Remarkably, the Court noted further the government continued to pay the contract even after the relators filed their qui tam suit:  
USAID's conduct after relators filed suit also demonstrates that compliance with Afghan law did not matter to the government's payment decision. Relators commenced this action and provided a copy of the Complaint and a statement of all material facts to the government on August 23, 2011. . . .  . Since then, defendant had submitted at least forty-seven invoices for USAID payment. USAID never demanded that defendant refund any amount paid. Nor has it reduced or withheld payment of any invoice submitted after realtors filed suit. Instead, USAID has accepted and paid for all deliverable components completed by defendant under the contact. . . . . USAID's conduct after relators filed this action demonstrates that defendant's compliance with Afghan work permit and visa requirements did not matter to the government's payment decision. 2015 WL  3570661 *13 (citations omitted).
In short, the Court found that the defendant's compliance with Afghan law provision must not be material to the contract's conditions of payment because USAID continued to make payments on its contract even though it was aware of relators' qui tam suit and the defendant's contractual violation. 

The case illustrates two of the maddening aspects of qui tam litigation. First, the government should have dismissed this case when it was filed on the basis that the agency did not believe the defendant's had violated a material provision of the contract.  Instead, as the government so often does, the relator filed a qui tam suit alleging that the defendant violated some government contractual provision or regulation, the government declined to intervene and of course said nothing and the relator prosecuted the matter in the name of the government --all the while as the government agency in question continued to do business with the defendant in the same manner that is alleged to be a FCA violation in the suit.  Almost assuredly, the U.S. Attorney's Office would have inquired of USAID when relators filed their suit and they should have learned then that USAID did not find the contract violation to be material.  Yet, the government permitted the qui tam to proceed even though the government later permitted the defendant to obtain  statements from the USAID contracting representatives who confirmed that they knew "about the defendant's conduct" but continued to direct that USAID pay defendant's invoices.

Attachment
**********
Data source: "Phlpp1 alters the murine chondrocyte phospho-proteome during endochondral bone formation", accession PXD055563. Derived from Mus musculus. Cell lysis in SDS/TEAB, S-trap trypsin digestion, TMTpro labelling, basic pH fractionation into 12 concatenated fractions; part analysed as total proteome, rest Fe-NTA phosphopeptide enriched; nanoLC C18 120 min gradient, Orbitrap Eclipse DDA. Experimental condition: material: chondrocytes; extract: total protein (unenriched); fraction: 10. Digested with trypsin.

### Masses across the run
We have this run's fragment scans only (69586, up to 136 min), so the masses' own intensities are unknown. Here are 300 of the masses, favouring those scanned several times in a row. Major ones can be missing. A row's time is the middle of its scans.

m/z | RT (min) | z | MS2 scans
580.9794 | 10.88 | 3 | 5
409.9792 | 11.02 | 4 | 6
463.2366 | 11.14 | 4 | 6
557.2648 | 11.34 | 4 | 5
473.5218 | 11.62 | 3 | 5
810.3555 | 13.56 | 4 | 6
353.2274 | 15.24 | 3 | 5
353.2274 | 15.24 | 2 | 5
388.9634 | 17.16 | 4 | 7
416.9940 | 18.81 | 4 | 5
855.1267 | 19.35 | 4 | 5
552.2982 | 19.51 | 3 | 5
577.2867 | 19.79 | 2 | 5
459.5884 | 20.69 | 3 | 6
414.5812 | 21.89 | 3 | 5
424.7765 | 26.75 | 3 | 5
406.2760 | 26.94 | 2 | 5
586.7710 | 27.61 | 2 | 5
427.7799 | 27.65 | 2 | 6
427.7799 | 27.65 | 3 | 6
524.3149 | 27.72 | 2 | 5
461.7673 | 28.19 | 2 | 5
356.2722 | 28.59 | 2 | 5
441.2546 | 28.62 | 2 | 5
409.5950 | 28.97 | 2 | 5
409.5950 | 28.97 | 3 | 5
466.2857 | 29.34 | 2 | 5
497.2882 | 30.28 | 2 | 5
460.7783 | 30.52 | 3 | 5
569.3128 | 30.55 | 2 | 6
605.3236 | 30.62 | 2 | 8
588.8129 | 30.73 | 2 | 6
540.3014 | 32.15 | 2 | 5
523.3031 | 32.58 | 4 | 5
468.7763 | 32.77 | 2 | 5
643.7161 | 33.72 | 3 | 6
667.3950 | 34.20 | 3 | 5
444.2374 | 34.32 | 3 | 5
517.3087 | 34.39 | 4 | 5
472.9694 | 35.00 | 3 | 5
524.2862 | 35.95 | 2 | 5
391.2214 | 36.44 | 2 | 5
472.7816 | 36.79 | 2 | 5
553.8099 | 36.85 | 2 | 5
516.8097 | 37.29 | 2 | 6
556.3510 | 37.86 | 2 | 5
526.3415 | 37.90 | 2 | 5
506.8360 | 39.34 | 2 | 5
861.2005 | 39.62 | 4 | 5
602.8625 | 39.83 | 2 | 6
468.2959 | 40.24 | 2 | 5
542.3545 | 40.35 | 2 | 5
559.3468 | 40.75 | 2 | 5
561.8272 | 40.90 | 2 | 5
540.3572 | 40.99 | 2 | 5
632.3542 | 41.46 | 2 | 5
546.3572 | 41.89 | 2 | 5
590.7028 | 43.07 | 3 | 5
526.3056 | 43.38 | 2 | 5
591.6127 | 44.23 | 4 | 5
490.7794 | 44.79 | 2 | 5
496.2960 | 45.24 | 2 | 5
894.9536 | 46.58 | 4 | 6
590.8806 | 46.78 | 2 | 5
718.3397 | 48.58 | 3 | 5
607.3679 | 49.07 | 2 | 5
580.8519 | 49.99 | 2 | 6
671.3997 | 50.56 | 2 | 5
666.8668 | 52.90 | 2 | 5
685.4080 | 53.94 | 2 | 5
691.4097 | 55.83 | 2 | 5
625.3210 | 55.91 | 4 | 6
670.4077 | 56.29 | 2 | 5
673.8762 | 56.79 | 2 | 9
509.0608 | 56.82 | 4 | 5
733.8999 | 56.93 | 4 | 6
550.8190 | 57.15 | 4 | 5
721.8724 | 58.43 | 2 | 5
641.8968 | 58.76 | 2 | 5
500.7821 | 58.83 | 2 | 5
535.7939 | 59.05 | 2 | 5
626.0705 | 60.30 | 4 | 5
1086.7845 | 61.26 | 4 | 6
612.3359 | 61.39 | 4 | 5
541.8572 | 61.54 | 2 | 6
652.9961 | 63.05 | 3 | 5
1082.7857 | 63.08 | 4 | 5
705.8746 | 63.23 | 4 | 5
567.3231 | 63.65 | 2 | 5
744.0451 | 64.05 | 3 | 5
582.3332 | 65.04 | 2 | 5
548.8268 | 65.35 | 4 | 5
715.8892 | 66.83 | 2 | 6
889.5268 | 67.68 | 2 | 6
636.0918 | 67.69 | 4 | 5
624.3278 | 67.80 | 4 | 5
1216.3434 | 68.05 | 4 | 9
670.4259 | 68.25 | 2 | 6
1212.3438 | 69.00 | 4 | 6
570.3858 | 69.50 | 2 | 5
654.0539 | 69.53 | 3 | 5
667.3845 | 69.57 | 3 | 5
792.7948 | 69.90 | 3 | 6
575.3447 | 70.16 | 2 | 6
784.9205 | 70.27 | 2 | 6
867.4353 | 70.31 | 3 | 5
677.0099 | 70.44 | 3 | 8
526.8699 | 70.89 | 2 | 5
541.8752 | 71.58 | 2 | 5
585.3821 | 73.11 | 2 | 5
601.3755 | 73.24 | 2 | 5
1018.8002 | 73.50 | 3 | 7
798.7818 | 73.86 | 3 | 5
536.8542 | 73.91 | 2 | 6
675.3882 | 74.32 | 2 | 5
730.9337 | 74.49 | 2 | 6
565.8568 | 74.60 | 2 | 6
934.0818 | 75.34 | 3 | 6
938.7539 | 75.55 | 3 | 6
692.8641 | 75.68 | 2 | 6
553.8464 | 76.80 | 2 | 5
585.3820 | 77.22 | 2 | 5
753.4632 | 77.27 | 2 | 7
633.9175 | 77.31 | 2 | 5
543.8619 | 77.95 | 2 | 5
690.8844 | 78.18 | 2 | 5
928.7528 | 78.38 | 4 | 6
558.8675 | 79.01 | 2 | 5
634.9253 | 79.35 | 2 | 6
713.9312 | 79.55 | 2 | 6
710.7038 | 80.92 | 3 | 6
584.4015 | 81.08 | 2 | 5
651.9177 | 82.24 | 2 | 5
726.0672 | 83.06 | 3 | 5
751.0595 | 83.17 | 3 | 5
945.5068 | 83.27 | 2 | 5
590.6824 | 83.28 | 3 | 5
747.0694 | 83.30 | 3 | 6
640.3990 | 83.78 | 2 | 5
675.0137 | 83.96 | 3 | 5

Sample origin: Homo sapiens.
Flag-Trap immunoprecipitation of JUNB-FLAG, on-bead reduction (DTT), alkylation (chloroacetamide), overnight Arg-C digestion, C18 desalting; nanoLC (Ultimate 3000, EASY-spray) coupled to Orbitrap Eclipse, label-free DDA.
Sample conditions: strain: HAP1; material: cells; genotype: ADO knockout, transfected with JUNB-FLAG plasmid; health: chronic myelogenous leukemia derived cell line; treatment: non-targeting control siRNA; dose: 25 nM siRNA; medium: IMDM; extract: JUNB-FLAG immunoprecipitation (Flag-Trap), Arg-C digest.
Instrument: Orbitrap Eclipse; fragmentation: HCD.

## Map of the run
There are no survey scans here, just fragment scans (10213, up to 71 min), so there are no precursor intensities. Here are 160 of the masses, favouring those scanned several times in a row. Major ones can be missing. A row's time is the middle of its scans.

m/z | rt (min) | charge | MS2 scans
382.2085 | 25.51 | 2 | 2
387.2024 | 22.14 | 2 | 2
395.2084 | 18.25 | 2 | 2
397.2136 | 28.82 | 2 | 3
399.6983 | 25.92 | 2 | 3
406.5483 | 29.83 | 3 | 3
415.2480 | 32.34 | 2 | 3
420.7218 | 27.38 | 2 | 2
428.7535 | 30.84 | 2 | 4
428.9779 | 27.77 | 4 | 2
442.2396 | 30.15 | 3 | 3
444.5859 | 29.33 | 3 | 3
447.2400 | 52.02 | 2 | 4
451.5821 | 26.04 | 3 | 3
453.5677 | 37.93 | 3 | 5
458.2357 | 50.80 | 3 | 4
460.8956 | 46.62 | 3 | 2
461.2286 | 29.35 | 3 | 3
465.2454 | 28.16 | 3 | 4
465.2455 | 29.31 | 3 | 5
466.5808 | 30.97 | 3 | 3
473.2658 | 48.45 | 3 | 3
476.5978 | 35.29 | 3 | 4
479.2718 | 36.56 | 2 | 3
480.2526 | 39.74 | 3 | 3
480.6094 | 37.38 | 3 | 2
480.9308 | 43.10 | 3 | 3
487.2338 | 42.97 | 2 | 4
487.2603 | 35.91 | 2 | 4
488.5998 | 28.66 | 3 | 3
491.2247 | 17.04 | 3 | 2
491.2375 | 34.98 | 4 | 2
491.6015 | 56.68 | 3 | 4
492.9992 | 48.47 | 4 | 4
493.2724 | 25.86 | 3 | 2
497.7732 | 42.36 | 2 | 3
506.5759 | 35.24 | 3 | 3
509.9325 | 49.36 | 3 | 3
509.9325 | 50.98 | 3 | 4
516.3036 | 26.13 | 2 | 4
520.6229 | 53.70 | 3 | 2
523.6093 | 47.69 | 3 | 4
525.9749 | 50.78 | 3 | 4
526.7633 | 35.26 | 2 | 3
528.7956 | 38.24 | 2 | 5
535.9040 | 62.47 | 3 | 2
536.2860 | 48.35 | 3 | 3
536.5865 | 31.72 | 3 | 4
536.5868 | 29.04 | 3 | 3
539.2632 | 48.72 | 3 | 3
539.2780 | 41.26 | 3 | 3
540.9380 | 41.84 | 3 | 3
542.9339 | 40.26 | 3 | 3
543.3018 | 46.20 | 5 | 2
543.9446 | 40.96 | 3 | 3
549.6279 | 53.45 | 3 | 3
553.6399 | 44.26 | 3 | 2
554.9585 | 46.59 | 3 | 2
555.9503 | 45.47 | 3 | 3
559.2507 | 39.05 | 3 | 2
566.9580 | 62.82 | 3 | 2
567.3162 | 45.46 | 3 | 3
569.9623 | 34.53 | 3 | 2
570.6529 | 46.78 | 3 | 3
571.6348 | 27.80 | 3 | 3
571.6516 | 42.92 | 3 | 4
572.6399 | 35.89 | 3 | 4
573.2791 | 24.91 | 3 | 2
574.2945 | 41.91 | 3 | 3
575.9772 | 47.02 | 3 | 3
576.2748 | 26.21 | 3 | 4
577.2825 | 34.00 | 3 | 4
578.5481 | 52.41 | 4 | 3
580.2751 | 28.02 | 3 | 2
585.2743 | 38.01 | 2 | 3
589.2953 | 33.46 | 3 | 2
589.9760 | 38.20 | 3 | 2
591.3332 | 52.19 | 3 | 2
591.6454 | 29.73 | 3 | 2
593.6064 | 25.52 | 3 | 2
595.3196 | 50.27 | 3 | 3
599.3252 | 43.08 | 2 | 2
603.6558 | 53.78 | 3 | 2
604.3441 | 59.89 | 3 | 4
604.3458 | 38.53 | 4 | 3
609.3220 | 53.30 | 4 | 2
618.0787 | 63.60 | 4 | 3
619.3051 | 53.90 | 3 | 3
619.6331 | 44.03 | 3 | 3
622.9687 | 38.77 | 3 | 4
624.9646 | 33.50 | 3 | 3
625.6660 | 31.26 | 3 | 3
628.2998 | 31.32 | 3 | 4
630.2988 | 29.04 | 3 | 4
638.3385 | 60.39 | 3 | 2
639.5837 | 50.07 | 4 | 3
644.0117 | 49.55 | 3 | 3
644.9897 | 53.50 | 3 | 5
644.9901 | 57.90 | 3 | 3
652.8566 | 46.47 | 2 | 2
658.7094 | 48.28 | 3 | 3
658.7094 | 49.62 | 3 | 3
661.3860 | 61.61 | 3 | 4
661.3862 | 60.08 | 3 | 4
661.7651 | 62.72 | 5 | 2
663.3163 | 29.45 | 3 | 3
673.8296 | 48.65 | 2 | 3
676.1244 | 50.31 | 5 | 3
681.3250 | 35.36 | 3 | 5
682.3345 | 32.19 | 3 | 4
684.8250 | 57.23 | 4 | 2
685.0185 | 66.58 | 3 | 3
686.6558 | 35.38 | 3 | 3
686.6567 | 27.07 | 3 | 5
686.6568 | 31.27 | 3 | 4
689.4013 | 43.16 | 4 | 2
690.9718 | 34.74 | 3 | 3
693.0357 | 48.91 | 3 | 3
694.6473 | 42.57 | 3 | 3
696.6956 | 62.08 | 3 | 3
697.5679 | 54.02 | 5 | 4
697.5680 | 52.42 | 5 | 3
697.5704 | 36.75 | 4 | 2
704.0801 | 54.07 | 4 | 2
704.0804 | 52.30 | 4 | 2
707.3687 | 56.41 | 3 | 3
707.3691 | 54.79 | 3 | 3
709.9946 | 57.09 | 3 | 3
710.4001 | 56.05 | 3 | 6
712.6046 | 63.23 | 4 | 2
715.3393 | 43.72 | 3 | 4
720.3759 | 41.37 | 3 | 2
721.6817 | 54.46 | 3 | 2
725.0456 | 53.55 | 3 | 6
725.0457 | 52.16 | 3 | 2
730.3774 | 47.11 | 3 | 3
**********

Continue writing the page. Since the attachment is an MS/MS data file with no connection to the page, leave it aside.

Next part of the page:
Second, the case offers some hope to defendants who are accused by realtors --but not the government-- of violating some obscure or ambiguous regulation or contractual provision. This case permits the defendant to use the government's knowledge of the alleged violation and its continued payment of claims to show that the so called violation must not be material if the government does nothing in the face of these allegations and continues to pay claims.

Defendant's counsel Kathleen Fisher, Nathan F. Garrett, and Todd P. Graves, (the former U.S. Attorney for Kansas City, Missouri) of the Graves Garrett firm should be commended for their excellent work in securing this decision by the Court.

A. Brian Albritton

July 5, 2015